Minnesota Department of Labor and Industry Occupational Safety and Health Division 443 Lafayette Road North St.

Paul, MN 55155 (651) 284-5050 Toll-free: 1-877-470-OSHA OSHA.Compliance@state.mn.us

Fact Sheet
MNOSHA Strategic Partnership Program
What is a partnership? A partnership is a formal written agreement between Minnesota OSHA (MNOSHA) and one or more organizations to work together to improve worker safety and health in a cooperative, nonadversarial fashion. These groups include trade associations, unions, professional societies and single employers. The agreement lays out specific goals and objectives that the parties plan to achieve, along with clear strategies about how to achieve them. Typical agreements last from three to five years. Why partnerships? MNOSHA, like most organizations, has limited resources. With the partnership program, MNOSHA is able to pool resources with employers to positively impact workplace safety in ways that traditional enforcement and on-site consultation could not. Employers may receive training, technical assistance and help establishing comprehensive safety and health programs. They may also qualify for limited-scope inspections and reduced penalties. Besides the benefits of working together with their employers, employees learn more about occupational safety and health and hazard recognition. They are also able to take ownership for their protection. Everyone profits from the safer, healthier workplaces created by the efforts of the partners. What are some of the other requirements for the partnership agreement? Besides having clearly stated goals and objectives, the written agreement needs to specify what benefits the partners, including MNOSHA, will gain from this partnership. Additional requirements that must be included in the written program include: • details about how employee involvement will be achieved; • the methods and measurement criteria to be used to evaluate the program annually; • a description of the roles and responsibilities for the implementation and oversight of the partnership; and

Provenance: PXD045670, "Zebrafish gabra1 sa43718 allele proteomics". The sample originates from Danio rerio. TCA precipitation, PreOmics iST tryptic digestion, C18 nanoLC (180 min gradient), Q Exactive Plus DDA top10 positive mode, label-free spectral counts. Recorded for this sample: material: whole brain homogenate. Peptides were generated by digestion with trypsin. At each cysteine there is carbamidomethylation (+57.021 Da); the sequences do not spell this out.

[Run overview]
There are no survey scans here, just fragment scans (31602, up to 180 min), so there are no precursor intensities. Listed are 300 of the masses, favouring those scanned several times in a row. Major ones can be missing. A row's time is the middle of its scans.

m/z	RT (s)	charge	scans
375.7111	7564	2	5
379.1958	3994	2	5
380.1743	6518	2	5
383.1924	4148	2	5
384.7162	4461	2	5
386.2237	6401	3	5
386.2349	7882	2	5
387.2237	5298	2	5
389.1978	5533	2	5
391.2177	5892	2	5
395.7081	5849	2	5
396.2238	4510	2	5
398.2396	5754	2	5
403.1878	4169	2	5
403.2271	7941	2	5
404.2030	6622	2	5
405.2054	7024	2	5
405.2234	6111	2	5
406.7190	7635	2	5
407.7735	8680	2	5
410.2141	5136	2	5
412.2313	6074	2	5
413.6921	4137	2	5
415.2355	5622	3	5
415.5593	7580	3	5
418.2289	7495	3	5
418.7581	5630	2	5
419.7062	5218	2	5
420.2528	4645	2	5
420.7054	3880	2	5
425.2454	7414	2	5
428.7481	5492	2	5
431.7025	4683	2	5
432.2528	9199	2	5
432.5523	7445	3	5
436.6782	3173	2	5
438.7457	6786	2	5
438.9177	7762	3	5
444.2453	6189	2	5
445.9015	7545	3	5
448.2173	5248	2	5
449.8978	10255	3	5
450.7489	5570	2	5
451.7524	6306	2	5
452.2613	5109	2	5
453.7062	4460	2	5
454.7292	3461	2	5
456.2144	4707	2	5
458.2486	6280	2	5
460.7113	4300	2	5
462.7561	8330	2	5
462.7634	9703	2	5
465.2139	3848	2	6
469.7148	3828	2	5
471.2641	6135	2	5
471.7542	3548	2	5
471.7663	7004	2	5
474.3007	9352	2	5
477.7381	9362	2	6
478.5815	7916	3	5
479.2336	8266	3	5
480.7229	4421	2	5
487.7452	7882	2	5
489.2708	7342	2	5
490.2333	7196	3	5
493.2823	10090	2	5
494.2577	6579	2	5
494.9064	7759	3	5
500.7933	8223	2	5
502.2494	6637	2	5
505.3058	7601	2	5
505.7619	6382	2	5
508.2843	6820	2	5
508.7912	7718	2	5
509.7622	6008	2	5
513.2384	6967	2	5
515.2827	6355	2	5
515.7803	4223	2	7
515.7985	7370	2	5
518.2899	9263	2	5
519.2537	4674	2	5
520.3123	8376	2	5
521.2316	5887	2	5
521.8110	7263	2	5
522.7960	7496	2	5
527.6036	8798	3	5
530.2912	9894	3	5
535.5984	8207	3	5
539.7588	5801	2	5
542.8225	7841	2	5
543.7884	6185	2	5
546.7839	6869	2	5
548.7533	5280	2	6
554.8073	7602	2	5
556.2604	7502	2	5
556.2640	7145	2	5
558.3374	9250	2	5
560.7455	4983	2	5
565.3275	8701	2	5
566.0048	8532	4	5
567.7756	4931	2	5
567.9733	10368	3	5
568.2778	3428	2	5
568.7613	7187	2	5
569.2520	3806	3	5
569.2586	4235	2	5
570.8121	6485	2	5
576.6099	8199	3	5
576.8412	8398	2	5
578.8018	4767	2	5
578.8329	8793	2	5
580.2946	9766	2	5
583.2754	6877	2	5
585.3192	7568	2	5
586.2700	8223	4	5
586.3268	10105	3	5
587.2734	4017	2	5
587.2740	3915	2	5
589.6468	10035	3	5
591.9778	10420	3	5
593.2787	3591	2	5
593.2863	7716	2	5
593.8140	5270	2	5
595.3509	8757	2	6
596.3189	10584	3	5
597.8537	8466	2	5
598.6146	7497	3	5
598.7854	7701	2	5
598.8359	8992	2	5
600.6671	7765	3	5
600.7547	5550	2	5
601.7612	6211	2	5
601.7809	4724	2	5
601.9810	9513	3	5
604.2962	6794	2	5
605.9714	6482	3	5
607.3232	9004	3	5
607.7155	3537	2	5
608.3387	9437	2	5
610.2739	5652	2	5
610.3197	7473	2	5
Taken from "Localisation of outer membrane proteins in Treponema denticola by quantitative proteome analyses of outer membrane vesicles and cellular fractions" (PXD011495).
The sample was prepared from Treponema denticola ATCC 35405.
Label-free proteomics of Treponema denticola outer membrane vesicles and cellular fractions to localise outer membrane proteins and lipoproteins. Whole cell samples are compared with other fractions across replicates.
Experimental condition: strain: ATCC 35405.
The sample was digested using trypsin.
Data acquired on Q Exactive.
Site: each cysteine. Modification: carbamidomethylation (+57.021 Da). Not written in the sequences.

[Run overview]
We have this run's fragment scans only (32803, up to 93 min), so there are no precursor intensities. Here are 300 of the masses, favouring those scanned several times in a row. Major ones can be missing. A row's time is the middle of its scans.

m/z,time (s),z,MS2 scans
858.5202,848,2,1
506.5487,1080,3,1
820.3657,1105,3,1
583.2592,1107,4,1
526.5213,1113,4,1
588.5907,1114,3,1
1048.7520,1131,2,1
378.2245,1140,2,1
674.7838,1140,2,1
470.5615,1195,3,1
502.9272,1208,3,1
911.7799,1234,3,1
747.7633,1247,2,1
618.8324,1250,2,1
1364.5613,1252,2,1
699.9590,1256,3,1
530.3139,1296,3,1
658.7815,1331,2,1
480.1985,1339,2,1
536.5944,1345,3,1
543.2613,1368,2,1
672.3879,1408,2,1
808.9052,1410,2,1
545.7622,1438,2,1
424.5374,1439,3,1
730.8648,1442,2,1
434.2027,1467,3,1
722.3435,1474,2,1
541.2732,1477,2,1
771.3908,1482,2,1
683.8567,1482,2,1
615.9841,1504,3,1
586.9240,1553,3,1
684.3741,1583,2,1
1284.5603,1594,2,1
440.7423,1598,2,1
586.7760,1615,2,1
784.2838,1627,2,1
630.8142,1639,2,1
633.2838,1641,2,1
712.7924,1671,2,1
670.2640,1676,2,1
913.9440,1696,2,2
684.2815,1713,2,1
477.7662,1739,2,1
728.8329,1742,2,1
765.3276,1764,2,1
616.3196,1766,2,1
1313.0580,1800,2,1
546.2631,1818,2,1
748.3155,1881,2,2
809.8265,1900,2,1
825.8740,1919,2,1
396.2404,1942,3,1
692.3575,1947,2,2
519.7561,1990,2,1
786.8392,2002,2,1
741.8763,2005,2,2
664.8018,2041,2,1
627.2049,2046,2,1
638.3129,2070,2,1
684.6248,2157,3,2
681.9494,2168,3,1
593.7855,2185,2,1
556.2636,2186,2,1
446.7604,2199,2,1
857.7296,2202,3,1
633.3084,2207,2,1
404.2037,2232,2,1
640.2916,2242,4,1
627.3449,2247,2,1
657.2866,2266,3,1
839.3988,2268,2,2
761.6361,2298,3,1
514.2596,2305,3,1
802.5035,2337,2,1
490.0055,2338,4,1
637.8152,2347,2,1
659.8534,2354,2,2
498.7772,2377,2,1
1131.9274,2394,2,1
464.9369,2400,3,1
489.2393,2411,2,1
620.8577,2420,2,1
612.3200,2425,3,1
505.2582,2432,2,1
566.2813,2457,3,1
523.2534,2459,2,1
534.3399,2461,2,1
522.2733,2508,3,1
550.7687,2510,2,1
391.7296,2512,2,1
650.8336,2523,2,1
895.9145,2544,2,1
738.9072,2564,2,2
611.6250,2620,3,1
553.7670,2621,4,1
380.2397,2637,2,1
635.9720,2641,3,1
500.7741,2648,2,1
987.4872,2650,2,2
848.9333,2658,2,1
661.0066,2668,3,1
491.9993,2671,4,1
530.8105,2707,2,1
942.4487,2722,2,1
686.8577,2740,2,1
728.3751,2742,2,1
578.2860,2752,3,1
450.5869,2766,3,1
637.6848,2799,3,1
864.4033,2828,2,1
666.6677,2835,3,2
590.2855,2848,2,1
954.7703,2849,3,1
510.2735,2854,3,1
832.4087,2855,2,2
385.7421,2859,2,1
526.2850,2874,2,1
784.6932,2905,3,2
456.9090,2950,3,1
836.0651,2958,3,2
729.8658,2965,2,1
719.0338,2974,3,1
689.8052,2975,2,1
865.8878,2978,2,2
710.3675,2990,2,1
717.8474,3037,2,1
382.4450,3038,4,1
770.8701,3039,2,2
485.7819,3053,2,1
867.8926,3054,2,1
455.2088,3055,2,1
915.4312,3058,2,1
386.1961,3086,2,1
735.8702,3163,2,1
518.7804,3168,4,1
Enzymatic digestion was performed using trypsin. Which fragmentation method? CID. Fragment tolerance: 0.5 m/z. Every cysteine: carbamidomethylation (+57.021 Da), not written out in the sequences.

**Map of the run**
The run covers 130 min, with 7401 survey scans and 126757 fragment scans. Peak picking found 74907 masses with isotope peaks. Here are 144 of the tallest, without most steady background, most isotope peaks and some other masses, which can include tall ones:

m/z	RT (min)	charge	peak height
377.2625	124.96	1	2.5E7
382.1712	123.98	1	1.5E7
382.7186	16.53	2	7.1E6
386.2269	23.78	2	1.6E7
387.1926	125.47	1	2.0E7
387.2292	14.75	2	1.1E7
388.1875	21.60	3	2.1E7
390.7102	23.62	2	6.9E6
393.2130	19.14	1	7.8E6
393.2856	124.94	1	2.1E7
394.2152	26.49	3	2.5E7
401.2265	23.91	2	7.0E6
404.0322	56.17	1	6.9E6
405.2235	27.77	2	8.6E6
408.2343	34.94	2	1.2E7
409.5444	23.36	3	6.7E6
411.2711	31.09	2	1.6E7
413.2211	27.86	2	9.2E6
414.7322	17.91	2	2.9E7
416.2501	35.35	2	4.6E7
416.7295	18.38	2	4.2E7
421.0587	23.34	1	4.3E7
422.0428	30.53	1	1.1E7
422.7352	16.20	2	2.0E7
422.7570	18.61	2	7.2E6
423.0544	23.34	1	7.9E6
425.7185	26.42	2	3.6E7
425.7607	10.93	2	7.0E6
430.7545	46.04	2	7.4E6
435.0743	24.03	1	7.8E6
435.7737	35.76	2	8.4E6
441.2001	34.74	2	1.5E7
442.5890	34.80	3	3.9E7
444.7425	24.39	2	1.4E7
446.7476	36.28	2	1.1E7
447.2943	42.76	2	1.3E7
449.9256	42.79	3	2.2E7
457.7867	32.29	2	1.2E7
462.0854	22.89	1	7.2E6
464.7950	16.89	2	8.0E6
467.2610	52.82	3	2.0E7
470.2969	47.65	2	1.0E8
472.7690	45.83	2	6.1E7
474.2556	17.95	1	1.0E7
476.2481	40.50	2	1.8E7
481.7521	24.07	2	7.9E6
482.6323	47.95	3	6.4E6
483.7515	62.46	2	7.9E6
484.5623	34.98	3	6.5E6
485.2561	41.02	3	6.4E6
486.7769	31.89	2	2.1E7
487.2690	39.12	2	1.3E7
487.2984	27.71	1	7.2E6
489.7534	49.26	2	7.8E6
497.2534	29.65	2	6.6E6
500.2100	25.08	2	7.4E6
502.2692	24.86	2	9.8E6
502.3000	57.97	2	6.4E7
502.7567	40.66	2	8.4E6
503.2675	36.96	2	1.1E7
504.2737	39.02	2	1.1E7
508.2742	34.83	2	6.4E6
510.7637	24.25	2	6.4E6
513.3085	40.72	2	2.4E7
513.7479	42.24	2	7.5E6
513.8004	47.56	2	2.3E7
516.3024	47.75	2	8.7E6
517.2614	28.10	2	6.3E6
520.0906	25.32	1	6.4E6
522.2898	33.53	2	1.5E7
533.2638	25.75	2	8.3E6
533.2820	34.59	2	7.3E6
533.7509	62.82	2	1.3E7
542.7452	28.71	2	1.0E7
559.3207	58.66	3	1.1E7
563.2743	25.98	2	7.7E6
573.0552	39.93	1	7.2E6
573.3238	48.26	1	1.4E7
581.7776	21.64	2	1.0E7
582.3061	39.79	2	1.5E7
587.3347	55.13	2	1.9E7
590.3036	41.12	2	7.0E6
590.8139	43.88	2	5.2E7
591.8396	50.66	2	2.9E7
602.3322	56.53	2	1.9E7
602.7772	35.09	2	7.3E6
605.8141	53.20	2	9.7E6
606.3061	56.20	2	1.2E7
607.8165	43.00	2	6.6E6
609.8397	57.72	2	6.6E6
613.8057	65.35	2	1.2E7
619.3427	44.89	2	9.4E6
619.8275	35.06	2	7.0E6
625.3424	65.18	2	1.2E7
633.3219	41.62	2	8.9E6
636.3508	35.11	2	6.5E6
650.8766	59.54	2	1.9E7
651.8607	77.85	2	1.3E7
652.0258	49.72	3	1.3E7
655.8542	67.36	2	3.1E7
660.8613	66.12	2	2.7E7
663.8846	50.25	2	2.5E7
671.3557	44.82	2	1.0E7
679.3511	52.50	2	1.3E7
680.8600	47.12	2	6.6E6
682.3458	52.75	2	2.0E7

This material can be provided in different formats (Braille, large print or audiotape) by calling the MNOSHA Training/Outreach Office at (651) 284-5050; toll-free at 1-877-470-OSHA (1-877-470-6742); or via TTY at (651) 297-4198

• the expiration date of the partnership, any conditions under which the program will be terminated earlier and conditions for renewal. Some partnerships may have different levels of participation, depending on the employer’s qualifications and achievements in safety and health, with different incentives. Information submitted as part of the application or renewal process or obtained by virtue of participation in the partnership can be kept strictly confidential within the confines of the program. Some examples of current partnerships Construction Health and Safety Excellence (CHASE) Minnesota – Associated General Contractors of Minnesota The goal of this partnership is to reduce the number of injuries, illnesses and fatalities affecting participants by three percent annually. To achieve this result, the program focuses on the four leading causes of construction deaths, i.e., falls, struck-by, caught in/between and electrocutions, and the development of comprehensive written safety and heath programs. Regular audits are conducted. There are three levels of participation – red, white and blue, with red being the lowest and blue the highest. Machine Guarding Agreement Partnership (GAP) – Minnesota Machine Guarding Program (Park Nicollet Institute and University of Minnesota) This study, sponsored by the Centers for Disease Control and Prevention (CDC), seeks to reduce the number of hand injuries in small and medium-sized metal fabrication shops through the use of and education about machine guarding. Employers that participate in the study receive a free evaluation of machine guarding practices in their facilities. There are three levels of participation in the partnership, similar to the CHASE program. Ford Partnership Agreement – Ford Motor Company and the International Union of United Automobile, Aerospace and Agricultural Implement Workers of America (UAW) This agreement promotes better cooperation between the company, the union and MNOSHA to reduce recordable injuries and illnesses. A steering committee with representatives from all three parties will create an implementation plan to achieve the reduction and will coordinate site visits and monitoring inspections. The issues and hazards the inspections will focus on include ergonomics, lockout/tagout, heat stress and electrical safety. This agreement is similar to the nationwide one federal OSHA has signed with Ford and the UAW.

For more information, please consult the MNOSHA Compliance Web site at www.doli.state.mn.us//mnosha.html or contact MNOSHA by mail, e-mail or phone.